Finger exercising glove
US 2736034 A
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1956 E. R. FREDENHAGEN ET AL 2,73
FINGER EXERCISING GLOVE Filed Dec. 29, 1951 FIG. 5.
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I V NTORS United States Patent O FINGER EXERCISING GLOVE Eva Redick Fredenhagen and Franz A. Fredenhagen, Los Angeles, Calif.
Application December 29, 1951, Serial No. 264,148
1 Claim. (Cl. 2-161) This invention relates to a finger exercising glove by the use of which persons being trained to use a key operated instrument, for example, the piano or typewriter, can more efficiently exercise and more rapidly develop strength and skill in the various muscles used.
It is not broadly new, in the art to which this invention pertains, to provide, for attachment to the hand, various kinds of exercising devices, some of which are weighted. However, there remains considerable room for improving upon prior devices of this kind, an examination of the prior art indicating that no finger exercising glove has heretofore been devised wherein finger weights are securely held in place and at the same time the finger tips of the wearer of the glove are prevented from slipping when they encounter the keys which they are operating.
Accordingly, it is one of the objects of the present invention to provide an exercising glove which combines the merits of dependably holding finger weights in place and of sheathing the finger tips against slipping on the keys.
It is an object of the invention to maintain weights as near the tips of the fingers as possible so that, in practicing upon key operated structures all of the muscles of the fingers are acting against said weights, thus strengthening and developing the muscular tissue, not only of the fingers, but also of the wrist and forearm.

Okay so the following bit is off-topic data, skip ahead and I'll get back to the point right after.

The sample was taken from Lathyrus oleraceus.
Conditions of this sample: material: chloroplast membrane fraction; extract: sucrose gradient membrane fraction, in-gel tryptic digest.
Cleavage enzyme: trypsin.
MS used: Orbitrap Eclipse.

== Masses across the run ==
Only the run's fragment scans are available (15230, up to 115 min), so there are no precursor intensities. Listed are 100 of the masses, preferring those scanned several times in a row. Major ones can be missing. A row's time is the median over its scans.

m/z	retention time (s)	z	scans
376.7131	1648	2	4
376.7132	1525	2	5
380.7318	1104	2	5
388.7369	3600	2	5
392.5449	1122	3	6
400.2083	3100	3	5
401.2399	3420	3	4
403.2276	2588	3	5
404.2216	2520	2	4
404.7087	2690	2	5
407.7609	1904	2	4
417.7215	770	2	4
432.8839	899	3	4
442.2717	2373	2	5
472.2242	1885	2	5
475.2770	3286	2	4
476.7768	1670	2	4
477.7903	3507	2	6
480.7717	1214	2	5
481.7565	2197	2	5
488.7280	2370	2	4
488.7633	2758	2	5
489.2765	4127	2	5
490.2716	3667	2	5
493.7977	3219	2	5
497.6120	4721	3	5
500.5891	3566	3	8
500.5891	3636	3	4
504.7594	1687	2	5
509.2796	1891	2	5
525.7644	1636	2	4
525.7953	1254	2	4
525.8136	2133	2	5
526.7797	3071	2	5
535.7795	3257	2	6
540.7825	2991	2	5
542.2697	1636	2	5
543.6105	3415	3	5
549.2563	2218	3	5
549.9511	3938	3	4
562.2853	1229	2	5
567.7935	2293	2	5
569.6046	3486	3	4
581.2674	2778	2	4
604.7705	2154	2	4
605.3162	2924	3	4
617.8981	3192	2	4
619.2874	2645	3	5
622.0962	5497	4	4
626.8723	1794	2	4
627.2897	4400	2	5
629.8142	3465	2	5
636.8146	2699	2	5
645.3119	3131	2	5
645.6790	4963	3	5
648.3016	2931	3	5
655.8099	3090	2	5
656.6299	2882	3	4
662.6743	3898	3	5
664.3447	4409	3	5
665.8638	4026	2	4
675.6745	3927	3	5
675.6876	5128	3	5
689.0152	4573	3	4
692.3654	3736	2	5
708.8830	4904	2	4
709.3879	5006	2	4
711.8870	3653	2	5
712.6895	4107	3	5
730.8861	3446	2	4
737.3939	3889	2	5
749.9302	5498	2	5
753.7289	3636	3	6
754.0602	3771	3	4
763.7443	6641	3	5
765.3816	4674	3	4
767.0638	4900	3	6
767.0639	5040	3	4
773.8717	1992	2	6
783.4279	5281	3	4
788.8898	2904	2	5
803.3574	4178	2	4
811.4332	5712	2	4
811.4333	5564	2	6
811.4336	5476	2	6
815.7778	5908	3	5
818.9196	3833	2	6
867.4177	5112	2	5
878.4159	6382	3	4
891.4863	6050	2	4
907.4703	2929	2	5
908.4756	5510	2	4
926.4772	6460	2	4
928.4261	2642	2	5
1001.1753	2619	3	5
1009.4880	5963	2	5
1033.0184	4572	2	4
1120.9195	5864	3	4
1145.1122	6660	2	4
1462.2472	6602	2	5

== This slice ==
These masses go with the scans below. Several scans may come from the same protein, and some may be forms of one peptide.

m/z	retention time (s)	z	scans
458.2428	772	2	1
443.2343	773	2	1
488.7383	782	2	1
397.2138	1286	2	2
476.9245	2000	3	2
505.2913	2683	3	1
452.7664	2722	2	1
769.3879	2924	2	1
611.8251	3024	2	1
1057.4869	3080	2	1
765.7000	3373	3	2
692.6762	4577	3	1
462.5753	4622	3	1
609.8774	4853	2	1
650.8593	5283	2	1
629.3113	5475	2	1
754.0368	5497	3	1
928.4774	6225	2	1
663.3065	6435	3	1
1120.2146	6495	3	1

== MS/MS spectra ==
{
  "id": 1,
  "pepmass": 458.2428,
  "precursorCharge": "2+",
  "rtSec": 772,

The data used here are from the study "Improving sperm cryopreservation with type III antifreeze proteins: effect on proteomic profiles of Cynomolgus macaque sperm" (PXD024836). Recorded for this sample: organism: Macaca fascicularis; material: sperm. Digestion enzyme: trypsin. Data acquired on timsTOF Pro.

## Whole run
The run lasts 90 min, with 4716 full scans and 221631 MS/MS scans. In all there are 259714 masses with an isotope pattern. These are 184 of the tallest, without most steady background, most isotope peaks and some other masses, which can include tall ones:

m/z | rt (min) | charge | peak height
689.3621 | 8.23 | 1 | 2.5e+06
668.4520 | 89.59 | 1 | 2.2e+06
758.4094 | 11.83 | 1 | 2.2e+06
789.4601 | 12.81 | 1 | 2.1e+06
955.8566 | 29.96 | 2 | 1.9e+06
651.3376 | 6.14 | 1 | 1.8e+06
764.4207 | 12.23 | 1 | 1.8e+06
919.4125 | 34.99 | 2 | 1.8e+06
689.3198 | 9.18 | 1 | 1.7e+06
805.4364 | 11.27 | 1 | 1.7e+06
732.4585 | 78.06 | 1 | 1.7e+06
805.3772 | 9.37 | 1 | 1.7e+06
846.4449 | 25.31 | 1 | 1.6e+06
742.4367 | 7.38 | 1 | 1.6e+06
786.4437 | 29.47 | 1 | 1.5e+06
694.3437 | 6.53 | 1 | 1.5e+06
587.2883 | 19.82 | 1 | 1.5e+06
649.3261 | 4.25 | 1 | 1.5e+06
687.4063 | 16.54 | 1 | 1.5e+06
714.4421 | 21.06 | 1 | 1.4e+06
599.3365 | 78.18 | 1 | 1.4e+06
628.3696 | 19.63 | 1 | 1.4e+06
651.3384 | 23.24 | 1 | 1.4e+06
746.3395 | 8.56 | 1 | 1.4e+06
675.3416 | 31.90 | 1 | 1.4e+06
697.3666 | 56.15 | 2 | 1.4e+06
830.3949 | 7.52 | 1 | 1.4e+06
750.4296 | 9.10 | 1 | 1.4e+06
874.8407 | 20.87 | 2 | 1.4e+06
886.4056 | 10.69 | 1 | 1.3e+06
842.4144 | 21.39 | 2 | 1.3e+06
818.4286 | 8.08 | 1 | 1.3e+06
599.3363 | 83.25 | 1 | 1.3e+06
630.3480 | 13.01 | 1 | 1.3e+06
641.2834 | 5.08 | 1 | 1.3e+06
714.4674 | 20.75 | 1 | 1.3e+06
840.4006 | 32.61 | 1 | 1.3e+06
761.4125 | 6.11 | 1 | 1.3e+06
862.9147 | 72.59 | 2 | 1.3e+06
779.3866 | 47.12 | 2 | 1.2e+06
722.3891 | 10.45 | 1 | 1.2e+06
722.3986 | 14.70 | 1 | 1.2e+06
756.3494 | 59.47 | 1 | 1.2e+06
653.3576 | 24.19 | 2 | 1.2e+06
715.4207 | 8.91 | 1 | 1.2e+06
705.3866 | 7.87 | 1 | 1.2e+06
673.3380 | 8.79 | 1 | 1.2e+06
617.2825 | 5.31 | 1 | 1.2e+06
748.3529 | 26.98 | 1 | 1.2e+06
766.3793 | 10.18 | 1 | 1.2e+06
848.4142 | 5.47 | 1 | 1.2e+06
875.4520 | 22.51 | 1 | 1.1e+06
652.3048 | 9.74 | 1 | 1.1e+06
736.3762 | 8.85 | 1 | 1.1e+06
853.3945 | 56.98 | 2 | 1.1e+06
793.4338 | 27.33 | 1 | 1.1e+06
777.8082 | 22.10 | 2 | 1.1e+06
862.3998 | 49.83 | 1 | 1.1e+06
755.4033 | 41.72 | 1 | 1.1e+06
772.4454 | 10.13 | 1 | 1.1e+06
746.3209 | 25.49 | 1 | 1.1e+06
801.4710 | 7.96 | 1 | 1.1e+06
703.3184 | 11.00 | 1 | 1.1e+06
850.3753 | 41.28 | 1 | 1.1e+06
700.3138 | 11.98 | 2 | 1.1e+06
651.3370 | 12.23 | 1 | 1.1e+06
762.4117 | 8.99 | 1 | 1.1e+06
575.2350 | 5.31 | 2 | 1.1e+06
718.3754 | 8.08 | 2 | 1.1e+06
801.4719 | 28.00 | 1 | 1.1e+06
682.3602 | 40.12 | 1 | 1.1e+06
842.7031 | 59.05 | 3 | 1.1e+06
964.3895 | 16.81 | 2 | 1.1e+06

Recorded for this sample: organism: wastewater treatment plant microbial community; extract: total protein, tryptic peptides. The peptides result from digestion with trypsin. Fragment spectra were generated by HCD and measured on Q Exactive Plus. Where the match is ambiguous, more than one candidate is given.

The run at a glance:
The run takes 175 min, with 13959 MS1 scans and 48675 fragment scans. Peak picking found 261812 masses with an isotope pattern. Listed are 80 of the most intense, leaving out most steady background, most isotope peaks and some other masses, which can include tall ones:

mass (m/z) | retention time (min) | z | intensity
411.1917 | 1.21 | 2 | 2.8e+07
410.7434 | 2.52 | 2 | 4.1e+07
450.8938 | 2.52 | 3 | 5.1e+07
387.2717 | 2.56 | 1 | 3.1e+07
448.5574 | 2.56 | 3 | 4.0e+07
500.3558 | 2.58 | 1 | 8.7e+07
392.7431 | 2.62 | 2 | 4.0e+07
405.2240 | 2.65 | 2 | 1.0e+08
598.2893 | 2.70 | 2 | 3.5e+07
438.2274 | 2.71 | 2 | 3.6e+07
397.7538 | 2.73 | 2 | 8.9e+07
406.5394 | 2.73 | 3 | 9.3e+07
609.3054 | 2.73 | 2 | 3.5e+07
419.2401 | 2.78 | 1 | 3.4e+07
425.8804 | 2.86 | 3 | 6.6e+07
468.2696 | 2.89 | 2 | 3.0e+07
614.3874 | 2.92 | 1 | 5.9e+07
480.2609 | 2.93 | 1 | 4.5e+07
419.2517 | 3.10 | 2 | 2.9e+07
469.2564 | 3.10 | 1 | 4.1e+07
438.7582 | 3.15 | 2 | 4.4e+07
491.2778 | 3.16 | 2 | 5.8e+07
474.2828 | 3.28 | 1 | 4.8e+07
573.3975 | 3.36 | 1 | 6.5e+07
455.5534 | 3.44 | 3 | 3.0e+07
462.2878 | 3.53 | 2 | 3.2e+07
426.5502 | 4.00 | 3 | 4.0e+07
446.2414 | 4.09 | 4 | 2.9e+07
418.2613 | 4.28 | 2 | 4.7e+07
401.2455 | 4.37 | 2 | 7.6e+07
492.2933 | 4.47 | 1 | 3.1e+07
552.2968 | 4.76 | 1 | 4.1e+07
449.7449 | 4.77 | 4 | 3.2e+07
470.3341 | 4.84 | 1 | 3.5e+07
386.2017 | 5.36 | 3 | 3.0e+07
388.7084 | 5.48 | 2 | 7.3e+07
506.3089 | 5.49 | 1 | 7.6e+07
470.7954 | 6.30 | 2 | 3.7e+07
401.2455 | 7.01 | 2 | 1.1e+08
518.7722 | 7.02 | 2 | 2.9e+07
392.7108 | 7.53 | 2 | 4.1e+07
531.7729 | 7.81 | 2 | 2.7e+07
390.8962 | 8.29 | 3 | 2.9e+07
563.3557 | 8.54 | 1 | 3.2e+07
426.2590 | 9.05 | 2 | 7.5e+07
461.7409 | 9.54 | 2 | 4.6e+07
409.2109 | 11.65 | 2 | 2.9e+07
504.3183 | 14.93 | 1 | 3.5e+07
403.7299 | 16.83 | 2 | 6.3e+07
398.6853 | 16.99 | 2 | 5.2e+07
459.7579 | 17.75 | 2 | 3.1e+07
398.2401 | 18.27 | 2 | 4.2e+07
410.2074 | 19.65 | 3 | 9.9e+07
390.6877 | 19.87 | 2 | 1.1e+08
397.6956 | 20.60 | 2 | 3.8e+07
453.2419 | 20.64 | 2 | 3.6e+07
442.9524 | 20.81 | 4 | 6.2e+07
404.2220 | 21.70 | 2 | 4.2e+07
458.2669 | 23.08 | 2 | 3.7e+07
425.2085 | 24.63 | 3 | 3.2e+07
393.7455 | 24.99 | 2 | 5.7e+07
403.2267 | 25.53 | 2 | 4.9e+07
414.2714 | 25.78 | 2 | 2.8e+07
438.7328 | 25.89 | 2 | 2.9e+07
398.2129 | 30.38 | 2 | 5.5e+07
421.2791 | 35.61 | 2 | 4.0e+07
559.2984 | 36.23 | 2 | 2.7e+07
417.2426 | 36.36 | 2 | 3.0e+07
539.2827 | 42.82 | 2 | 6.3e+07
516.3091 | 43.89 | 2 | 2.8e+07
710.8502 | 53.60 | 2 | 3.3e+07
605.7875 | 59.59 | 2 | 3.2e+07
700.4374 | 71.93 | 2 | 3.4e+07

Also it is an object to provide the glove with means which dependably hold the weights in the proper position on the finger nail side so as not to strike keys adjacent to the one being struck by any finger. The combination of the weighted fingers of the glove with their rubberized tips gives the operator that weight touch so desirable for the tone effect on the piano and a firm pressure stroke for the typewriter and comptometer. When training is aided by using this invention hours of tedious practice are saved over the training time required when the operator is taught by the old methods of training for finger technic. By this invention a means is provided to attach the finger weights in an overlying relation to the finger nails, where they function in the most effective manner.
Also this invention provides a time saving means whereby a complete set of finger Weights may be mounted upon the hand as quickly as the hand may he slipped into the glove which carries them, and whereby all the weights for each hand may be removed as quickly as the glove carrying them can be removed.
With a view to accomplishing the foregoing objects we have developed a glove with finger weights held in the most advantageous positions on the finger nail sides of the finger portions of the glove.
Other objects, advantages and features of invention will hereinafter appear.
Referring to the accompanying drawing illustrative of a preferred embodiment of the invention,
2,736,034 Patented Feb. 28, 1956 Fig. 1 is a view of the dorsal side of our finger exercising glove.
Fig. 2 is a view of the palmar side of said glove.
Figs. 3 and 4 are, respectively, fragmentary sections on line 3-3 and line 44 of Fig. 1.
Fig. 5 is a perspective view separately showing a weight which is typical of the finger and thumb weights of the glove.